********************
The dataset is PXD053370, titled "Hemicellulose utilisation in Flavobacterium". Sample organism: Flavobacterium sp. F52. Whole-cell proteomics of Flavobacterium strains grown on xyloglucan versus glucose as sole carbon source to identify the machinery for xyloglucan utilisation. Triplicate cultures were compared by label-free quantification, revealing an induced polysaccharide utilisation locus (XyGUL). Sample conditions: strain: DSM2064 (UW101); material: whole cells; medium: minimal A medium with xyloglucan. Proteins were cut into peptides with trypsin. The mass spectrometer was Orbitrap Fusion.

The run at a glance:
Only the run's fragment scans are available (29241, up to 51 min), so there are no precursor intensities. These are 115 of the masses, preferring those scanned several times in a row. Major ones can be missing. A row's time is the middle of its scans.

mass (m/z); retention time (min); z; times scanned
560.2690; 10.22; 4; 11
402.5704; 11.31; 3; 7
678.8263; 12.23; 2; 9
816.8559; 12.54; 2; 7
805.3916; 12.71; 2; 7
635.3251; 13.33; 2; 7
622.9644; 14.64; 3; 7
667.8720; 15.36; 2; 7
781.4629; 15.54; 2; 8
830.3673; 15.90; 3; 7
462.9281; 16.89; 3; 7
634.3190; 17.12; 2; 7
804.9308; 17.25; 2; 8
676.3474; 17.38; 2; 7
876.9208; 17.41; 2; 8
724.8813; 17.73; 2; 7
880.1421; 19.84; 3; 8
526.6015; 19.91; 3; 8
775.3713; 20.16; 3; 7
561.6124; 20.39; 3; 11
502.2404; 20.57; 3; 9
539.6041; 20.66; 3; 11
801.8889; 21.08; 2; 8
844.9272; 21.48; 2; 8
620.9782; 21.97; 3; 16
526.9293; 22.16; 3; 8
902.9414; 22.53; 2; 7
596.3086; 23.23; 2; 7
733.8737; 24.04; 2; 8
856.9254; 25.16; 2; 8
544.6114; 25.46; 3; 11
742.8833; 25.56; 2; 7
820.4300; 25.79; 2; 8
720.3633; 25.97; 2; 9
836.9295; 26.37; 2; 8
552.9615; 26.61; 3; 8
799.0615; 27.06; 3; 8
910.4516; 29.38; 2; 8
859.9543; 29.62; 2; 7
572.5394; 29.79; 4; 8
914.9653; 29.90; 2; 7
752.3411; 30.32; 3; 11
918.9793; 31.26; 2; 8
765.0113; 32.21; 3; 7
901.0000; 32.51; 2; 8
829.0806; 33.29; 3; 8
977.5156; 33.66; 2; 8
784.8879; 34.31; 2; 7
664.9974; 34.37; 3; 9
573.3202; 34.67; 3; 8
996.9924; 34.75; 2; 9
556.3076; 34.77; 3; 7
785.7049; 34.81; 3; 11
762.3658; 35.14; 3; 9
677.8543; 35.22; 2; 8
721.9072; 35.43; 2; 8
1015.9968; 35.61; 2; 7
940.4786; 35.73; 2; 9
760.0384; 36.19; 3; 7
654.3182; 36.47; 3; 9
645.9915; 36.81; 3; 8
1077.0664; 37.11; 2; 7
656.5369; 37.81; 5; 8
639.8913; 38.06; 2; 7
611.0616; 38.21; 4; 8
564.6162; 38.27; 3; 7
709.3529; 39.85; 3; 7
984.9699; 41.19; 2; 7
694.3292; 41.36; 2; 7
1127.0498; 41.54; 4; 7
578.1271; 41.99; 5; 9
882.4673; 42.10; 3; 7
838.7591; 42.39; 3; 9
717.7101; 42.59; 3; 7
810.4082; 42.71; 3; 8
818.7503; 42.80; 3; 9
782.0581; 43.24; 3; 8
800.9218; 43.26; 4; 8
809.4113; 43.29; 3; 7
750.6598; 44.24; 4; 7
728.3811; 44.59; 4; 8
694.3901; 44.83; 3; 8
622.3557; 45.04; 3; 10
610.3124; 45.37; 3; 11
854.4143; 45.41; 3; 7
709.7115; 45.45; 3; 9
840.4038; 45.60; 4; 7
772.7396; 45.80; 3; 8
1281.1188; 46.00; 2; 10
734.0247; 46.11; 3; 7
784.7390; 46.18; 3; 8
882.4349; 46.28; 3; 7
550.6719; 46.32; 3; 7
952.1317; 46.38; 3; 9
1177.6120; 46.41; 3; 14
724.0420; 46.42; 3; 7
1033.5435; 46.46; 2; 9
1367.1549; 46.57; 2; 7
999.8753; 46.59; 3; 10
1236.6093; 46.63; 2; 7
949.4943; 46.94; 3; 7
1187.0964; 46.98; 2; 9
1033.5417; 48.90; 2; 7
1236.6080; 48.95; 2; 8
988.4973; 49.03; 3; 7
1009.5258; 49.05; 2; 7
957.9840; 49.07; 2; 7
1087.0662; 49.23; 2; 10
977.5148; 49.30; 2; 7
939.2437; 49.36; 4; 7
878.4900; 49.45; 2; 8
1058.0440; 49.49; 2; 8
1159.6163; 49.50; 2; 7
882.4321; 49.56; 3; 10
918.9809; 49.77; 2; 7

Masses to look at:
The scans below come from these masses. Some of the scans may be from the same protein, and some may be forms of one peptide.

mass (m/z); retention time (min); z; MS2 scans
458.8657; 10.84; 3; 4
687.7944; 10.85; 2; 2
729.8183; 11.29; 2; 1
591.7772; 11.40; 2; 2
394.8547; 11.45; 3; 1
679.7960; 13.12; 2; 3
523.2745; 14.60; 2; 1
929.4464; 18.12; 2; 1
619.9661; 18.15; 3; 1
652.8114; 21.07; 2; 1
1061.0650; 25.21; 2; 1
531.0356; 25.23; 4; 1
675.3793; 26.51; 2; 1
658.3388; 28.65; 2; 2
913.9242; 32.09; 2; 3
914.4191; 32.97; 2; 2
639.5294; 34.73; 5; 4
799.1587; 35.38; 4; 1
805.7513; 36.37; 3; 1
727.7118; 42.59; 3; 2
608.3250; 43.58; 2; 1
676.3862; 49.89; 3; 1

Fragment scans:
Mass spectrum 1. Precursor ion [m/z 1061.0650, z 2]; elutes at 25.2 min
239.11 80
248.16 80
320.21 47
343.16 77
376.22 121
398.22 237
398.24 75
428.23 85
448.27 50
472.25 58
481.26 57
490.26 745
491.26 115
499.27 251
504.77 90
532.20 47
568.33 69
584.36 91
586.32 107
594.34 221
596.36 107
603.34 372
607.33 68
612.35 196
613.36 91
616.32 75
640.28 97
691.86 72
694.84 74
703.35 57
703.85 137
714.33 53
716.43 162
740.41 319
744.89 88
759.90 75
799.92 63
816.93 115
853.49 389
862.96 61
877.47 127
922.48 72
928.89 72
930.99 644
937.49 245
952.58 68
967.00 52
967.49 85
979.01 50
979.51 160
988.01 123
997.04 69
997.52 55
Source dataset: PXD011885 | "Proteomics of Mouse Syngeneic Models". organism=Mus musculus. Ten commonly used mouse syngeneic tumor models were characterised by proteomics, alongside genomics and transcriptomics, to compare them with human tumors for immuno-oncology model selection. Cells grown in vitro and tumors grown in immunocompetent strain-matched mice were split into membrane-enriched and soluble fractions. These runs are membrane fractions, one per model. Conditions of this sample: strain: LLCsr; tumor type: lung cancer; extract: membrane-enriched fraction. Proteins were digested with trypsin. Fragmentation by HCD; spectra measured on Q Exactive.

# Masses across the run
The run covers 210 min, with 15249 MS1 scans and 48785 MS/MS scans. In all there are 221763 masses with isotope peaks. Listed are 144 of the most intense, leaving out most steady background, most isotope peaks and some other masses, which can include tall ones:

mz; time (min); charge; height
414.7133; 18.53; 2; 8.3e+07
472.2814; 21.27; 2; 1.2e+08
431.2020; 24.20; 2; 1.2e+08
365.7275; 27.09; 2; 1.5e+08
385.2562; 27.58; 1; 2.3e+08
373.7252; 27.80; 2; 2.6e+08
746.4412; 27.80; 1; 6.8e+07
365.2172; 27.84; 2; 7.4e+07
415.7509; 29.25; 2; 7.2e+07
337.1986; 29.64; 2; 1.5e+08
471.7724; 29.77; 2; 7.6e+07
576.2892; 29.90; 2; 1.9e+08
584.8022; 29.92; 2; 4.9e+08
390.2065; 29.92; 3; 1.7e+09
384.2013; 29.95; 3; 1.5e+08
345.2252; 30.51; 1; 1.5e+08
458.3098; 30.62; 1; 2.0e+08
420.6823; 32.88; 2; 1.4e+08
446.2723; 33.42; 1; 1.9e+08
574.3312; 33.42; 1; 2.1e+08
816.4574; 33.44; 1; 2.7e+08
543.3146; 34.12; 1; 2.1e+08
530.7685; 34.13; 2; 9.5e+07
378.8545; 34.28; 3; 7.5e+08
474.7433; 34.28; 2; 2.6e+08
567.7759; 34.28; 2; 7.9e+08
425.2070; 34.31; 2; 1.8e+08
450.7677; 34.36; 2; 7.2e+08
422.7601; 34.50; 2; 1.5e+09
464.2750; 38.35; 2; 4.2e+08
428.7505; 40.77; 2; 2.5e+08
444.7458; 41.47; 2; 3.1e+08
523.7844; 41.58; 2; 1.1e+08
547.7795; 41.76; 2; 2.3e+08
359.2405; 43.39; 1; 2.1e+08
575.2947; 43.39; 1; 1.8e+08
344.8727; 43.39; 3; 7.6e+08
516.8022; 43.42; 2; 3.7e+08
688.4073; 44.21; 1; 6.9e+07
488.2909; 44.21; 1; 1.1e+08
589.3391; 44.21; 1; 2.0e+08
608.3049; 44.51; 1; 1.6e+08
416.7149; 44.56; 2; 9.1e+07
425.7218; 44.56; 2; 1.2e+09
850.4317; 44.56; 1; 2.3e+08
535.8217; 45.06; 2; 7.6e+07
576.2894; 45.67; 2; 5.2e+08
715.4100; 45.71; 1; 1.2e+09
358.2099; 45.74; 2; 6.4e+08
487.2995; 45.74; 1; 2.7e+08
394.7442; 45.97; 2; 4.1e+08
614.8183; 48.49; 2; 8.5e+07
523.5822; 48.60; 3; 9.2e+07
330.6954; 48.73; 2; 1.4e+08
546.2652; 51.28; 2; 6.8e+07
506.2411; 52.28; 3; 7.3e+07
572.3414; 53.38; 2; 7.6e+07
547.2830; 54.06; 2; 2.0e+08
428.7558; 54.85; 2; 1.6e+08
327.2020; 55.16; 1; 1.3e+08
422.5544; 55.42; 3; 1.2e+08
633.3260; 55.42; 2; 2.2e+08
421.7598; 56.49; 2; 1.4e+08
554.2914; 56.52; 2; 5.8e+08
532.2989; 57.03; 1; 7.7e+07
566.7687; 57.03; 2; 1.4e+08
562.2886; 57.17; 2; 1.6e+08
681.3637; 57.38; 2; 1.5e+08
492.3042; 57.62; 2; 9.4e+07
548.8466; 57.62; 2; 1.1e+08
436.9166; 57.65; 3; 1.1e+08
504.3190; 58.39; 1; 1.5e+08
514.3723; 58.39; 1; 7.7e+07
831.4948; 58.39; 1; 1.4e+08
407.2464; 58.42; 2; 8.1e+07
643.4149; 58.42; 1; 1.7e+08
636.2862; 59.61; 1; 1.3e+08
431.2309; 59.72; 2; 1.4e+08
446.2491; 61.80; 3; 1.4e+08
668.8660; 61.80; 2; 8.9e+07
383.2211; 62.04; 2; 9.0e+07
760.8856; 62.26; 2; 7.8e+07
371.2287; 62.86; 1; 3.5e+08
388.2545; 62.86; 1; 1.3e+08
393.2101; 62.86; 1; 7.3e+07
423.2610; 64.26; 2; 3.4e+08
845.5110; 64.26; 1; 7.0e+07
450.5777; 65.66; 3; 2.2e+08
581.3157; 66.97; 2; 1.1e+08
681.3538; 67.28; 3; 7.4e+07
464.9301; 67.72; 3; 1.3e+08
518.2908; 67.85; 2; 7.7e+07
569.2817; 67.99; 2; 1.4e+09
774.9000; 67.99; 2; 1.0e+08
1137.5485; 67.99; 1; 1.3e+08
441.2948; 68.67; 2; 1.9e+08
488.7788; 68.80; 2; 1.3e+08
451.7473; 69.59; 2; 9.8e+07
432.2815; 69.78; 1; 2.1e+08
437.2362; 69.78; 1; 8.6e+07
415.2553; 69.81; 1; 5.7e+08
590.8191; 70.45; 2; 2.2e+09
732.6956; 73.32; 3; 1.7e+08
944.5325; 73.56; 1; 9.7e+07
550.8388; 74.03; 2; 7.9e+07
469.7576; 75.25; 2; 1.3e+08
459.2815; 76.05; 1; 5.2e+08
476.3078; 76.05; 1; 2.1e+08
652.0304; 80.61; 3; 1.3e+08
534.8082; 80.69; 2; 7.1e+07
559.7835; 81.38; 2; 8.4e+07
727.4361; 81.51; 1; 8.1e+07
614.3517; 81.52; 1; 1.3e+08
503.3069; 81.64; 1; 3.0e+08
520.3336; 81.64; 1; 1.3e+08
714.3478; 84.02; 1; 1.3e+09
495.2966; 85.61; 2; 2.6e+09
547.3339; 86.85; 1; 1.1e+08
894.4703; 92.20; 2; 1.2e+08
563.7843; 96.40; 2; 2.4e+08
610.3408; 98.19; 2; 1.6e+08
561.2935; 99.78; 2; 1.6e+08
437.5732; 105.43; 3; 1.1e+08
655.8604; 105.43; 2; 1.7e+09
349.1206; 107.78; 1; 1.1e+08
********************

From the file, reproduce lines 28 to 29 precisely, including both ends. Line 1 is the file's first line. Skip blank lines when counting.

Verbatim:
844.9272; 21.48; 2; 8
620.9782; 21.97; 3; 16